Medically Reviewed By William C. Lloyd III, MD, FACS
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What is goiter?

Goiter refers to an enlargement of the thyroid gland. This condition usually occurs when the thyroid gland is not making enough thyroid hormone, so it tries to compensate by growing in size. There are two varieties of simple goiter: endemic goiter, which occurs because of iodine deficiency in the diet, and sporadic goiter, which often develops for no known reason. In both cases, the primary symptom is an enlargement of the thyroid gland, a small gland in the front of the neck. While this article focuses on simple goiter, other causes of an enlarged thyroid gland are inflammatory conditions and nodules or tumors.

Endemic goiter is very rare in the United States because of the use of iodized table salt; however, it occurs more frequently in other areas of the world. While the specific causes of sporadic goiter are often not known, they may include genetics and medication side effects.

In addition to the characteristic lump that occurs with goiter, you may experience difficulty breathing or trouble swallowing, or you may have a cough or sore throat. In mild cases of goiter, you may have a small lump, which may not be accompanied by any other symptoms and therefore may not require treatment. In moderate cases due to iodine deficiency, iodine may be sufficient to treat the problem. In more severe cases, thyroid hormones, radioactive iodine, or surgery may be necessary to treat the goiter.

Simple goiters may resolve spontaneously or with the addition of dietary iodine. If a serious goiter goes untreated, however, it may enlarge and begin to interfere with the normal production of thyroid hormones. Both hypothyroidism and hyperthyroidism can result.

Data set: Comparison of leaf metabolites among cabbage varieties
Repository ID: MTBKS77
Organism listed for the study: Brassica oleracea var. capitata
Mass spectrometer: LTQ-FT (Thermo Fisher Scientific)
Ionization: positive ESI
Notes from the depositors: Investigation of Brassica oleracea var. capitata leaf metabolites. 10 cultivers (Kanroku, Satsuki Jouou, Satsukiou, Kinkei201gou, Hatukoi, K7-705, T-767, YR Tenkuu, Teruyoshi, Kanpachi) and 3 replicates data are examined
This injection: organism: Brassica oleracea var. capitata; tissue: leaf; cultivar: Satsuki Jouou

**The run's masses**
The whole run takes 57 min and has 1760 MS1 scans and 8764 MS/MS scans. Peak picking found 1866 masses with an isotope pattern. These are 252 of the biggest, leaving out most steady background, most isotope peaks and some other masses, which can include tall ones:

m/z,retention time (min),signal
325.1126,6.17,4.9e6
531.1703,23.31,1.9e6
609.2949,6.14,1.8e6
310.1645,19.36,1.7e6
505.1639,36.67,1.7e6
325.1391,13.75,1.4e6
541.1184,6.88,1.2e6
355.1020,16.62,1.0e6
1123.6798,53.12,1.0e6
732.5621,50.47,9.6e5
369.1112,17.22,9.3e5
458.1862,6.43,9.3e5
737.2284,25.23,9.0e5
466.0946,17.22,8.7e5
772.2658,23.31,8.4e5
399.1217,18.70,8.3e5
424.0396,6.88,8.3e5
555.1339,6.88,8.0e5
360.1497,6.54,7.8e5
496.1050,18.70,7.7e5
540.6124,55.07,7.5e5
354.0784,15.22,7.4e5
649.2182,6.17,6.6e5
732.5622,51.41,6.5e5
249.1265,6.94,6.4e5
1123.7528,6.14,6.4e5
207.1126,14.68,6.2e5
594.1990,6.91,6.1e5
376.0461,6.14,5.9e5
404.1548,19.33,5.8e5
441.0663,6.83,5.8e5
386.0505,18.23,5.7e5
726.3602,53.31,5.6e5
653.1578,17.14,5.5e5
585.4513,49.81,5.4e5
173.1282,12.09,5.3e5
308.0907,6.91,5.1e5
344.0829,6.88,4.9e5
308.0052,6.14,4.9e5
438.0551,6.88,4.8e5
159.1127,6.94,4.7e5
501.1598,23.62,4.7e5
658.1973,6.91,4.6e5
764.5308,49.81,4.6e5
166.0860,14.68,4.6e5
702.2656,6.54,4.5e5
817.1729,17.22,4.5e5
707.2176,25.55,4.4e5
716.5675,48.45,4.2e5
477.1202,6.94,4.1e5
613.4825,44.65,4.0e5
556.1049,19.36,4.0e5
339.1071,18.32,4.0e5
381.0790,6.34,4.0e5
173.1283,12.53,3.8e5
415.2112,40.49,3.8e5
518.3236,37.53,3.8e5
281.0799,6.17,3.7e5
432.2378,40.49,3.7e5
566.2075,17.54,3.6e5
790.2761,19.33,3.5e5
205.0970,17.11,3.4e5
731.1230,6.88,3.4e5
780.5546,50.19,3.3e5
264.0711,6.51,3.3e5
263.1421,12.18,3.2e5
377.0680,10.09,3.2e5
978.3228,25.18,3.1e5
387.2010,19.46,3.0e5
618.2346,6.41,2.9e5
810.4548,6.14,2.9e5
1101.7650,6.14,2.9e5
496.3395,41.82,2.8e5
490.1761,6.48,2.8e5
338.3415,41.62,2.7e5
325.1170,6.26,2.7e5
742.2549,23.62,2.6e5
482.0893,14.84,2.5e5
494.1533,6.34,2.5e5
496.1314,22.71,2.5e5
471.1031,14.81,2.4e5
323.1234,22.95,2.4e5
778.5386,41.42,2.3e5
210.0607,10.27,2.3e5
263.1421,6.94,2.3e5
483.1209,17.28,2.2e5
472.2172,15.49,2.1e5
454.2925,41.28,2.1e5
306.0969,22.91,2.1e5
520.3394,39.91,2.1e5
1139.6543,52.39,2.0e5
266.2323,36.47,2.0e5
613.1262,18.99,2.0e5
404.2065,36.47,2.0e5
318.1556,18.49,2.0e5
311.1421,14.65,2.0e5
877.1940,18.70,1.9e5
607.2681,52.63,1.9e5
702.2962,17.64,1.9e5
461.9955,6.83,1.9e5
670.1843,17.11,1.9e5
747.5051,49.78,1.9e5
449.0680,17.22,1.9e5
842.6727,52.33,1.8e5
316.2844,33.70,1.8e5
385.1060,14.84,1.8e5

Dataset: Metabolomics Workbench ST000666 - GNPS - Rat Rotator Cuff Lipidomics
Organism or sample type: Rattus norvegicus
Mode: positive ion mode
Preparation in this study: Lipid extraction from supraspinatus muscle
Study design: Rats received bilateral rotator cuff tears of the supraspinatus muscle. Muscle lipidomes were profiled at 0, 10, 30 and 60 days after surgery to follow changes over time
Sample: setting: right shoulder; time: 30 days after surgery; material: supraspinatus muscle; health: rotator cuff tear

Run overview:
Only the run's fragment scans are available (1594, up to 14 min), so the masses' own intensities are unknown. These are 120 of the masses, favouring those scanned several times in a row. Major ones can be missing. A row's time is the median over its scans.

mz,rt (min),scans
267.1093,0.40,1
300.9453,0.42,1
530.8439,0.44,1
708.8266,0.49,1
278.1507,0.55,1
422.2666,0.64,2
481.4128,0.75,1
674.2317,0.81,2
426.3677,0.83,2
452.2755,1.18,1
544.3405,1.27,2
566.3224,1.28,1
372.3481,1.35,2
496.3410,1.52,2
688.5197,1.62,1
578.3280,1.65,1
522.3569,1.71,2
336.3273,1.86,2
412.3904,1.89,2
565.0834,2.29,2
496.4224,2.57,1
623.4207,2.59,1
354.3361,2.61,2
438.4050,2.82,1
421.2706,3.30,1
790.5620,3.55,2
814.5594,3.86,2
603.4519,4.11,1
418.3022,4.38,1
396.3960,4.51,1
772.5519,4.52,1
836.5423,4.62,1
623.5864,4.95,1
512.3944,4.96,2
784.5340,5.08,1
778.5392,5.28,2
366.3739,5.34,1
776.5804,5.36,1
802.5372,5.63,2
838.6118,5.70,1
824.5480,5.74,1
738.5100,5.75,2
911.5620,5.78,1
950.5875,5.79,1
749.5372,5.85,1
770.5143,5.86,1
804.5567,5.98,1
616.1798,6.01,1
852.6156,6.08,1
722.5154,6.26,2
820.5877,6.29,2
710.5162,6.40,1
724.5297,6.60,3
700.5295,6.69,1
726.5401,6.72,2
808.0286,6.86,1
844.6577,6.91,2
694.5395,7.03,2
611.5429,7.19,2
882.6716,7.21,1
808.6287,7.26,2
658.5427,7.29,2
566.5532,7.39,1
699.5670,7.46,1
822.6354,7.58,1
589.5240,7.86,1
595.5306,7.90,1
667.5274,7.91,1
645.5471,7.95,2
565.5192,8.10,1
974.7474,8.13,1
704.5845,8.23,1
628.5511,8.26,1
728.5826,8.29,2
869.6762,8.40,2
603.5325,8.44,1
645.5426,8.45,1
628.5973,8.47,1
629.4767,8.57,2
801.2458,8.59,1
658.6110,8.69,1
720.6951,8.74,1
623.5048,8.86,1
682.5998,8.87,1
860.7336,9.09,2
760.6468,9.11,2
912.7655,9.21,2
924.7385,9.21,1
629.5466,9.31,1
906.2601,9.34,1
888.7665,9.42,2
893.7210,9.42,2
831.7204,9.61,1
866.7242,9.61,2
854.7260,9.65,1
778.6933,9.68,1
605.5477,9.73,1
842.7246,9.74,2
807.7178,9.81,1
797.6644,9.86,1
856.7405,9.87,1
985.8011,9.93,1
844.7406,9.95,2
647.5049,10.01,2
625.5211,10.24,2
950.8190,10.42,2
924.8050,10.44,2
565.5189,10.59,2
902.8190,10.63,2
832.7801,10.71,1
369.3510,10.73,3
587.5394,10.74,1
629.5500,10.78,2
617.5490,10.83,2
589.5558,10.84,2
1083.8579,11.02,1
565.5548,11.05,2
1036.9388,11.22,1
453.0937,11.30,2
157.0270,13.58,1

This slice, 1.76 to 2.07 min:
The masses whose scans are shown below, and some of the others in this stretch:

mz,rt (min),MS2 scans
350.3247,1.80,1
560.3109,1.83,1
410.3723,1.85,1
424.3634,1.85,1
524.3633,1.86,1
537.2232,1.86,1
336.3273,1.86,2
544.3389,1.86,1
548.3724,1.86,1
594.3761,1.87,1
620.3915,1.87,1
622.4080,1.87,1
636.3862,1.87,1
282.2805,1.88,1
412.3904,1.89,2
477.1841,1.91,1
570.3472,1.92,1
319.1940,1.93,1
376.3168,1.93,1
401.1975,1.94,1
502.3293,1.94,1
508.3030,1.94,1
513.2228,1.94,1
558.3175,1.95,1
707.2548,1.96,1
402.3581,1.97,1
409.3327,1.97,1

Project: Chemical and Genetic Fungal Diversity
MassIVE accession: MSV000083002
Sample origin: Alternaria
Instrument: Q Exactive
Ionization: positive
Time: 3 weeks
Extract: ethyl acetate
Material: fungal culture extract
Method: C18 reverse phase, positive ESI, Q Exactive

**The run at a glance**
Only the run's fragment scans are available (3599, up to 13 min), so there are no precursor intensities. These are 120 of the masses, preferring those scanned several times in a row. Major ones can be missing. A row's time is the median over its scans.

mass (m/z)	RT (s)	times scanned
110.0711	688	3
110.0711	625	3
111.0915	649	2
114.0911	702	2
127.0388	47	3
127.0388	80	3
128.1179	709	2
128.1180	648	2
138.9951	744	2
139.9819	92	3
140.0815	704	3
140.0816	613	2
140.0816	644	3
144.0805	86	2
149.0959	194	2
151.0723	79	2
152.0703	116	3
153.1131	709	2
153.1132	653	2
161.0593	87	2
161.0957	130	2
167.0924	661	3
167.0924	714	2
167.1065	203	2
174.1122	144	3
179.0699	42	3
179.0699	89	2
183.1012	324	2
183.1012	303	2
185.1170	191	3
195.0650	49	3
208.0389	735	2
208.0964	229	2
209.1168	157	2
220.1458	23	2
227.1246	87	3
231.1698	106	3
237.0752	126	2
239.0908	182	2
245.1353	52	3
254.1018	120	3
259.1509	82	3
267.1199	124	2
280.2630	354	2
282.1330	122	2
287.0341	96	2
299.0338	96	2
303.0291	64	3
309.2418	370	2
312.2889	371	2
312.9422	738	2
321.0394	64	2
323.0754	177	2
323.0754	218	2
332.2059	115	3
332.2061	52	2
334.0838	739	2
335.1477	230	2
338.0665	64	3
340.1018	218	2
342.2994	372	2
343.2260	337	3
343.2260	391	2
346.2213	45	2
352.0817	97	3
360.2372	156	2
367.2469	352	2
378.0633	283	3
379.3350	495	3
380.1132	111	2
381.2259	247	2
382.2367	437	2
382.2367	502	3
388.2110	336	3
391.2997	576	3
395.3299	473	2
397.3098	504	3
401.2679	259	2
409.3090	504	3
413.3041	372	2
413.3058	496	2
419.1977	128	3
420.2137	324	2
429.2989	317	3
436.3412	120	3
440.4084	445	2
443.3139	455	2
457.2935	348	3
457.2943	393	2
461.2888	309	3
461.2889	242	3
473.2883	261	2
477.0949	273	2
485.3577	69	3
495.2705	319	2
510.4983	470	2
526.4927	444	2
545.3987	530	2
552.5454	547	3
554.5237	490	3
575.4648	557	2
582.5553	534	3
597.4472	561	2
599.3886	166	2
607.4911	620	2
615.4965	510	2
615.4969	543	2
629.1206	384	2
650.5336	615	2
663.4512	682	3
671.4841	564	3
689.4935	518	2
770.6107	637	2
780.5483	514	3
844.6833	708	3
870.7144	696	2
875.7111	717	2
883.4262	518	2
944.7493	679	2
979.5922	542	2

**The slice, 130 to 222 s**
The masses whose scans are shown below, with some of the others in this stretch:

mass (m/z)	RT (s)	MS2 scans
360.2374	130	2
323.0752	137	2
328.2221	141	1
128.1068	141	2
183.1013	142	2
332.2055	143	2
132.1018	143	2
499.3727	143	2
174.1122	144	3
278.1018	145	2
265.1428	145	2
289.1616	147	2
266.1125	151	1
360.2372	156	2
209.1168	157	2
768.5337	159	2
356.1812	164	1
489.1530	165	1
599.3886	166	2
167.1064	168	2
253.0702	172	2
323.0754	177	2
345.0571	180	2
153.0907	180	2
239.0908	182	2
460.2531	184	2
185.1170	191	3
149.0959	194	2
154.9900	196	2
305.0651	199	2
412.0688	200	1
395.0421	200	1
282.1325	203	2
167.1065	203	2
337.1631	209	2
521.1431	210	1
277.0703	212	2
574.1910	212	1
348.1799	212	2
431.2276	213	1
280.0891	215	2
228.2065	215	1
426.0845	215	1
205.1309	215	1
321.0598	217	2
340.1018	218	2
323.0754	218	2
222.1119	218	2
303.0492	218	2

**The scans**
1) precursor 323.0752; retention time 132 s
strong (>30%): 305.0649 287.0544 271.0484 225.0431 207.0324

Seek immediate medical care (call 911) for serious symptoms of goiter, such as difficulty breathing.

Seek prompt medical care for persistent or uncomfortable goiter, as leaving goiter untreated may lead to either hypothyroidism or hyperthyroidism.

What are the symptoms of goiter?

The primary symptom of goiter is a swelling or lump on the front of the neck, which is due to an enlarged thyroid. In mild cases, goiter causes no other symptoms and thyroid function may be normal. In more serious cases, pressure from the goiter can interfere with swallowing, chewing or speaking. Other symptoms of goiter are related to dysfunction of the thyroid and hormone imbalance.

Common symptoms of goiter

You may experience goiter symptoms daily or just once in a while. At times any of these symptoms can be severe:

Symptoms that might indicate a serious condition

In some cases, goiter can be a serious condition that should be evaluated immediately in an emergency setting. Seek immediate medical care (call 911) if you, or someone you are with, have any of these serious symptoms including:

What causes goiter?

A goiter is an increase in the amount of thyroid gland tissue in the neck. It is part of the body’s compensation mechanism for inadequate production of thyroid hormones, which include thyroxine and triiodothyronine. The two types of simple goiter arise from different causes.

Causes of endemic goiter

Endemic goiter, also called colloidal goiter, occurs due to iodine deficiency. Iodine is used in the production of thyroid hormones. When there is not enough iodine available to make these hormones, the thyroid gland enlarges.